Dutch government imposes ban on passenger flights from UK
Dutch authorities are bannning flights from the UK, following the emergence of a new coronavirus strain, a decision which takes immediate effect.
The Dutch government has taken the action, which could remain until 1 January, after UK prime minister Boris Johnson tightened travel restrictions across London and the surrounding region.
It says the new strain – designated SARS-CoV-2 VUI 202012/01 – appears to spread faster and that passenger movement from the UK should be limited “as much as possible”.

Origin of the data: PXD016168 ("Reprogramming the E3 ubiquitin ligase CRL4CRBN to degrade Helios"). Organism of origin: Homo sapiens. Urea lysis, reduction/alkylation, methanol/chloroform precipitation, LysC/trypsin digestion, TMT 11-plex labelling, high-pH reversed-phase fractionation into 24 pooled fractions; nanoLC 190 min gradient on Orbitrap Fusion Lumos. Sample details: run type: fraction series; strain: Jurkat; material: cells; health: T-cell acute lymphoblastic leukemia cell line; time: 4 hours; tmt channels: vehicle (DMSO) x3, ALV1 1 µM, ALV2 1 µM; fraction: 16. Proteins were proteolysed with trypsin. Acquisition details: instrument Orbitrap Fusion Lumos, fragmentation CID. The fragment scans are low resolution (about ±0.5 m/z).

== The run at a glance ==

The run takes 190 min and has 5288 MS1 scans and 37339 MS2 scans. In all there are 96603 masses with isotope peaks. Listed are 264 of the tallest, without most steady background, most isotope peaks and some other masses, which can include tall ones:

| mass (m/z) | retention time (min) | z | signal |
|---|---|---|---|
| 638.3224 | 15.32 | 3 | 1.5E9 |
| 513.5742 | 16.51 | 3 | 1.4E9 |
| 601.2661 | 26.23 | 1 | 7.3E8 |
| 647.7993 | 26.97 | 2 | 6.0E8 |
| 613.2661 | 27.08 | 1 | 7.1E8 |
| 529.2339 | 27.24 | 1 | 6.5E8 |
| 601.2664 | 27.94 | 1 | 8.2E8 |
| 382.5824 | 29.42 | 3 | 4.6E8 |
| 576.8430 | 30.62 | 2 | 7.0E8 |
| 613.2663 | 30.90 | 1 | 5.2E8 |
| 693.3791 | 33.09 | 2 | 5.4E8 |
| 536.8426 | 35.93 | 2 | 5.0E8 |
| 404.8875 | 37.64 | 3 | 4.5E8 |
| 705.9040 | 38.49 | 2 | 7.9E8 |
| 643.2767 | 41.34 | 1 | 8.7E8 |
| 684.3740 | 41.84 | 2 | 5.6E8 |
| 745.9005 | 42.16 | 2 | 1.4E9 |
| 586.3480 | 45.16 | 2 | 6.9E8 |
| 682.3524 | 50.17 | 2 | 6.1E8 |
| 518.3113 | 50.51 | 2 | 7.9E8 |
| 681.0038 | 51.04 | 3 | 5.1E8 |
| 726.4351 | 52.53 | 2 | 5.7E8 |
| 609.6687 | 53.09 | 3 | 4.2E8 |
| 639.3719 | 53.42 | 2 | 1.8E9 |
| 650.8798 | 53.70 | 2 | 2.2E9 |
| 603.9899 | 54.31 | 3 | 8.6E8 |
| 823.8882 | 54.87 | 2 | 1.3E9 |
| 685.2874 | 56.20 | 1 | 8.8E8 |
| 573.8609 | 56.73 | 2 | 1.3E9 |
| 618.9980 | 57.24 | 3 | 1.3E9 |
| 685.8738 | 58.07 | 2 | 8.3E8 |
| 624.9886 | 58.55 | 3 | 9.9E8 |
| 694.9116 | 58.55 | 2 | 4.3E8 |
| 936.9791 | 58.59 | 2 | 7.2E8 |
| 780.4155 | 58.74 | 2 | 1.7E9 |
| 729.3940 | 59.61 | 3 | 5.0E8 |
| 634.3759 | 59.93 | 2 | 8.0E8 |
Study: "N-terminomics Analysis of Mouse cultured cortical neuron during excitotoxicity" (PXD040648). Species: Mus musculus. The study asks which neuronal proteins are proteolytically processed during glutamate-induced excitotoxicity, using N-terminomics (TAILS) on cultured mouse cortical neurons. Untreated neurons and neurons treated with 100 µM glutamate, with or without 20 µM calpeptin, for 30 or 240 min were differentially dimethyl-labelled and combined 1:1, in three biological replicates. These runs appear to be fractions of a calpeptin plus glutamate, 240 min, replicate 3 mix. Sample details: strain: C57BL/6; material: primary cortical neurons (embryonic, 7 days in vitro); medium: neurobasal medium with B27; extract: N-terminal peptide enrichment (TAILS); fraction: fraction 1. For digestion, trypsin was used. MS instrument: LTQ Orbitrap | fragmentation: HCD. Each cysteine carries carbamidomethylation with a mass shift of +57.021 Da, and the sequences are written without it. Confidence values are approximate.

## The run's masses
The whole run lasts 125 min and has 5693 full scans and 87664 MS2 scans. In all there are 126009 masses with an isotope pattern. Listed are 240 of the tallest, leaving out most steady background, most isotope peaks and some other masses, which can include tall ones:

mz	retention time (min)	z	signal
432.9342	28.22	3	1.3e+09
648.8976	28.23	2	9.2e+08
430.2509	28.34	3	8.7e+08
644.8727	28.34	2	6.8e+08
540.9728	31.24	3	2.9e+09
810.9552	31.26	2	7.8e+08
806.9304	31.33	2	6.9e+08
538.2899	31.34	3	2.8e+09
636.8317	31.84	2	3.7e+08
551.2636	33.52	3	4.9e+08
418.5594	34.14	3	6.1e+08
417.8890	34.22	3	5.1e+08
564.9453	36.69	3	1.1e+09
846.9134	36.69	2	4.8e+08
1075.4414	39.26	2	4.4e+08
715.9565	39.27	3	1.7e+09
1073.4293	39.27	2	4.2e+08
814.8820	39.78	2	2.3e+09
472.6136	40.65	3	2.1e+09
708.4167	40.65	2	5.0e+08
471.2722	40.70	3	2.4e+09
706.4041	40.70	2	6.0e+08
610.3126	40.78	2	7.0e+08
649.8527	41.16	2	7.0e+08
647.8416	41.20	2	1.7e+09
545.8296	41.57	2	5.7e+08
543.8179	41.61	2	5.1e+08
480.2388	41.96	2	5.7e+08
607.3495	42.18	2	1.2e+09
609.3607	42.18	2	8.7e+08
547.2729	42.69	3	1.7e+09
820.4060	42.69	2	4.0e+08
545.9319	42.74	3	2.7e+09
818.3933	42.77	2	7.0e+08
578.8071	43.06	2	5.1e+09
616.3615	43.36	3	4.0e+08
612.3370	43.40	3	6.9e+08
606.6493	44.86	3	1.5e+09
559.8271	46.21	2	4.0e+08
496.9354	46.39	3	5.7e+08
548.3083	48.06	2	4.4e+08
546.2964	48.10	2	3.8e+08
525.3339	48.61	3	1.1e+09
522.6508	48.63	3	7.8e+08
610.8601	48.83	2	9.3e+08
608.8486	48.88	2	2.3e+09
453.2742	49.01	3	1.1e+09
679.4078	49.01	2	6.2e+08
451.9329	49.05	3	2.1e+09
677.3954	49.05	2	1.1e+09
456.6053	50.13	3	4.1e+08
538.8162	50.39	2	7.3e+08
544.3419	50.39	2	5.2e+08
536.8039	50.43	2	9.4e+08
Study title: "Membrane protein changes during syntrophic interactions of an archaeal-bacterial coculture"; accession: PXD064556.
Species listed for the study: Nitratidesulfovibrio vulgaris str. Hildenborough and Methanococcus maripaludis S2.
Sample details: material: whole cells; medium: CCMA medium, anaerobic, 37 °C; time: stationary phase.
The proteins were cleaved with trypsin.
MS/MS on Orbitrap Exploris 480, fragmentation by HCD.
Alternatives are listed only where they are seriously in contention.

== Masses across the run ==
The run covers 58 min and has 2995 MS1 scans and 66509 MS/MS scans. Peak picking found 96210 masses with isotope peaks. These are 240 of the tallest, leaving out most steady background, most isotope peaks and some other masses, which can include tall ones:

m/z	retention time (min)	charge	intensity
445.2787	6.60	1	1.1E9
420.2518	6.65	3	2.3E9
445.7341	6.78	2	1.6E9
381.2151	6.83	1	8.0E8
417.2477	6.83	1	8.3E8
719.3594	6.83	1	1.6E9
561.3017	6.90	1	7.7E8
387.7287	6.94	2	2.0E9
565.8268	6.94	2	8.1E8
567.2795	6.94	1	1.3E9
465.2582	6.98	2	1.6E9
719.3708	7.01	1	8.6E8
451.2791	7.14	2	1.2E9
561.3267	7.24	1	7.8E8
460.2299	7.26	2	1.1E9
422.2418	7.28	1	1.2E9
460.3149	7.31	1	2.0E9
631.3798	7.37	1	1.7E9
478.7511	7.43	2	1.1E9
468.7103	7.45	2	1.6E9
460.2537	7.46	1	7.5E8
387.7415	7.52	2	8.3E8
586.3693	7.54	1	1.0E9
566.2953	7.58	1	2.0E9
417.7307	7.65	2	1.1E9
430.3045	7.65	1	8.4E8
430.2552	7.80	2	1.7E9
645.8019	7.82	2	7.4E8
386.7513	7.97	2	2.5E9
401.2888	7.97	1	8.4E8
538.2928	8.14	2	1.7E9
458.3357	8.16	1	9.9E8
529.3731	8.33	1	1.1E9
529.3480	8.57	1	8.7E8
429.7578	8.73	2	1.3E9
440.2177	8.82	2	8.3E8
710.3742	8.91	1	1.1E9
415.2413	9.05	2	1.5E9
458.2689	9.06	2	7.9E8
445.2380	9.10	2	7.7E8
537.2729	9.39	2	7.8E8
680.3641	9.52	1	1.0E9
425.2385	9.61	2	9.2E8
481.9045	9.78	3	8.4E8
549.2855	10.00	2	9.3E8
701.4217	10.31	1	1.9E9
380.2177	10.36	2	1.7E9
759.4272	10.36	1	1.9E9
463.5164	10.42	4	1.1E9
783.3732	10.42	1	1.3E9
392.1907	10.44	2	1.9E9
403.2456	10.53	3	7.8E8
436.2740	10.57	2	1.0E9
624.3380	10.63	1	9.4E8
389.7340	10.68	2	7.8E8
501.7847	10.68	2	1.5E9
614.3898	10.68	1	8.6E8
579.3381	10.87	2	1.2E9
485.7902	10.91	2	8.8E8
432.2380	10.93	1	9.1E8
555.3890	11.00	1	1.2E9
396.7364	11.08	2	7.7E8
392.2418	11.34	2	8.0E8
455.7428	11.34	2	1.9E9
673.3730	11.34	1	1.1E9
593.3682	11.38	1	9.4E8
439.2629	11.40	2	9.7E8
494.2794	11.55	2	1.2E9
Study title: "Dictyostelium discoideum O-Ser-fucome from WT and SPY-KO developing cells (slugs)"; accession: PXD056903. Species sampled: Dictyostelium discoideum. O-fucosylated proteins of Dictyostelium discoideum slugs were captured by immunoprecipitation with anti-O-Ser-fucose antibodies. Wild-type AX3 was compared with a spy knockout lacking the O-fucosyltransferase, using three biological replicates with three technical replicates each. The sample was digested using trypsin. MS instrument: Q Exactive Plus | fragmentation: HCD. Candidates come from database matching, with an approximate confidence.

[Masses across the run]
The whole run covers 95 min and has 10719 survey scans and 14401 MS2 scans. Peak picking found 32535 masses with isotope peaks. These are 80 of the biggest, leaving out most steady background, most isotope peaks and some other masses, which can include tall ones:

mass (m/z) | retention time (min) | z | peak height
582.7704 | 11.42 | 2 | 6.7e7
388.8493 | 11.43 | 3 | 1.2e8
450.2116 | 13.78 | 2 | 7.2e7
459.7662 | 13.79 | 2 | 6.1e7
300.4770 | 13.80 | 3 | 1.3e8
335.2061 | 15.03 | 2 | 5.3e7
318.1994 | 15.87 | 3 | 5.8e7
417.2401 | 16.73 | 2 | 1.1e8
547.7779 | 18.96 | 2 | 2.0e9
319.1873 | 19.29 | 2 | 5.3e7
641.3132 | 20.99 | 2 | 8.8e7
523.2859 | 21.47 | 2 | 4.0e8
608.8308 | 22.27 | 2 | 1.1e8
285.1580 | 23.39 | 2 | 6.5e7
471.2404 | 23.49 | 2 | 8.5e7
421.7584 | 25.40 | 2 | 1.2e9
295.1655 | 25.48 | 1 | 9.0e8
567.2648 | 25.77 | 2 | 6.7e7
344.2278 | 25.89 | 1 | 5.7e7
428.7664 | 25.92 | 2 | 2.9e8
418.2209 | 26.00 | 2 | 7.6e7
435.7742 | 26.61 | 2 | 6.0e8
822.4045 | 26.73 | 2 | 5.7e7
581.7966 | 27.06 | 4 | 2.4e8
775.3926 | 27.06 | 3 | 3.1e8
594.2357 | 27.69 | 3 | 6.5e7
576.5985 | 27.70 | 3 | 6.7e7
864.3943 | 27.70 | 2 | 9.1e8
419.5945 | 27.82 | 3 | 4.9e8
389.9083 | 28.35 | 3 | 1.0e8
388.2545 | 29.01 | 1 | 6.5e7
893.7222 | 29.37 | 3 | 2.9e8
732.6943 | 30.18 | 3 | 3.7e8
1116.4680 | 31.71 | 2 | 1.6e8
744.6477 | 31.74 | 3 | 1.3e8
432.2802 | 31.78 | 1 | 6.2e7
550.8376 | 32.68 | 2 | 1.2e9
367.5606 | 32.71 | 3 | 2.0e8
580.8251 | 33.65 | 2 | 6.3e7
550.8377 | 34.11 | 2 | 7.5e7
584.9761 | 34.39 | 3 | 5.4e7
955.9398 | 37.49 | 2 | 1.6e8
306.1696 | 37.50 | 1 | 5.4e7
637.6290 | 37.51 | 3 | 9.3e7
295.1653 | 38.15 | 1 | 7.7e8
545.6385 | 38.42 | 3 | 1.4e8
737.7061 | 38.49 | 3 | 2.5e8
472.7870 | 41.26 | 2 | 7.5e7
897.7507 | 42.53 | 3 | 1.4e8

In a 20 December letter to the lower house of the Dutch parliament, deputy prime minister and health minister Hugo de Jonge says the government is aware that “imposing a no-fly zone is a very serious measure”.
“But [it] considers this measure justified in view of the situation,” he adds.
Freight transport is exempt from the flight ban.
De Jonge’s letter adds that it will discuss with other European Union member states the risks of transmission from the UK, and explore the possibilities for further limiting influx by applying “additional measures” for modes of transport other than aviation.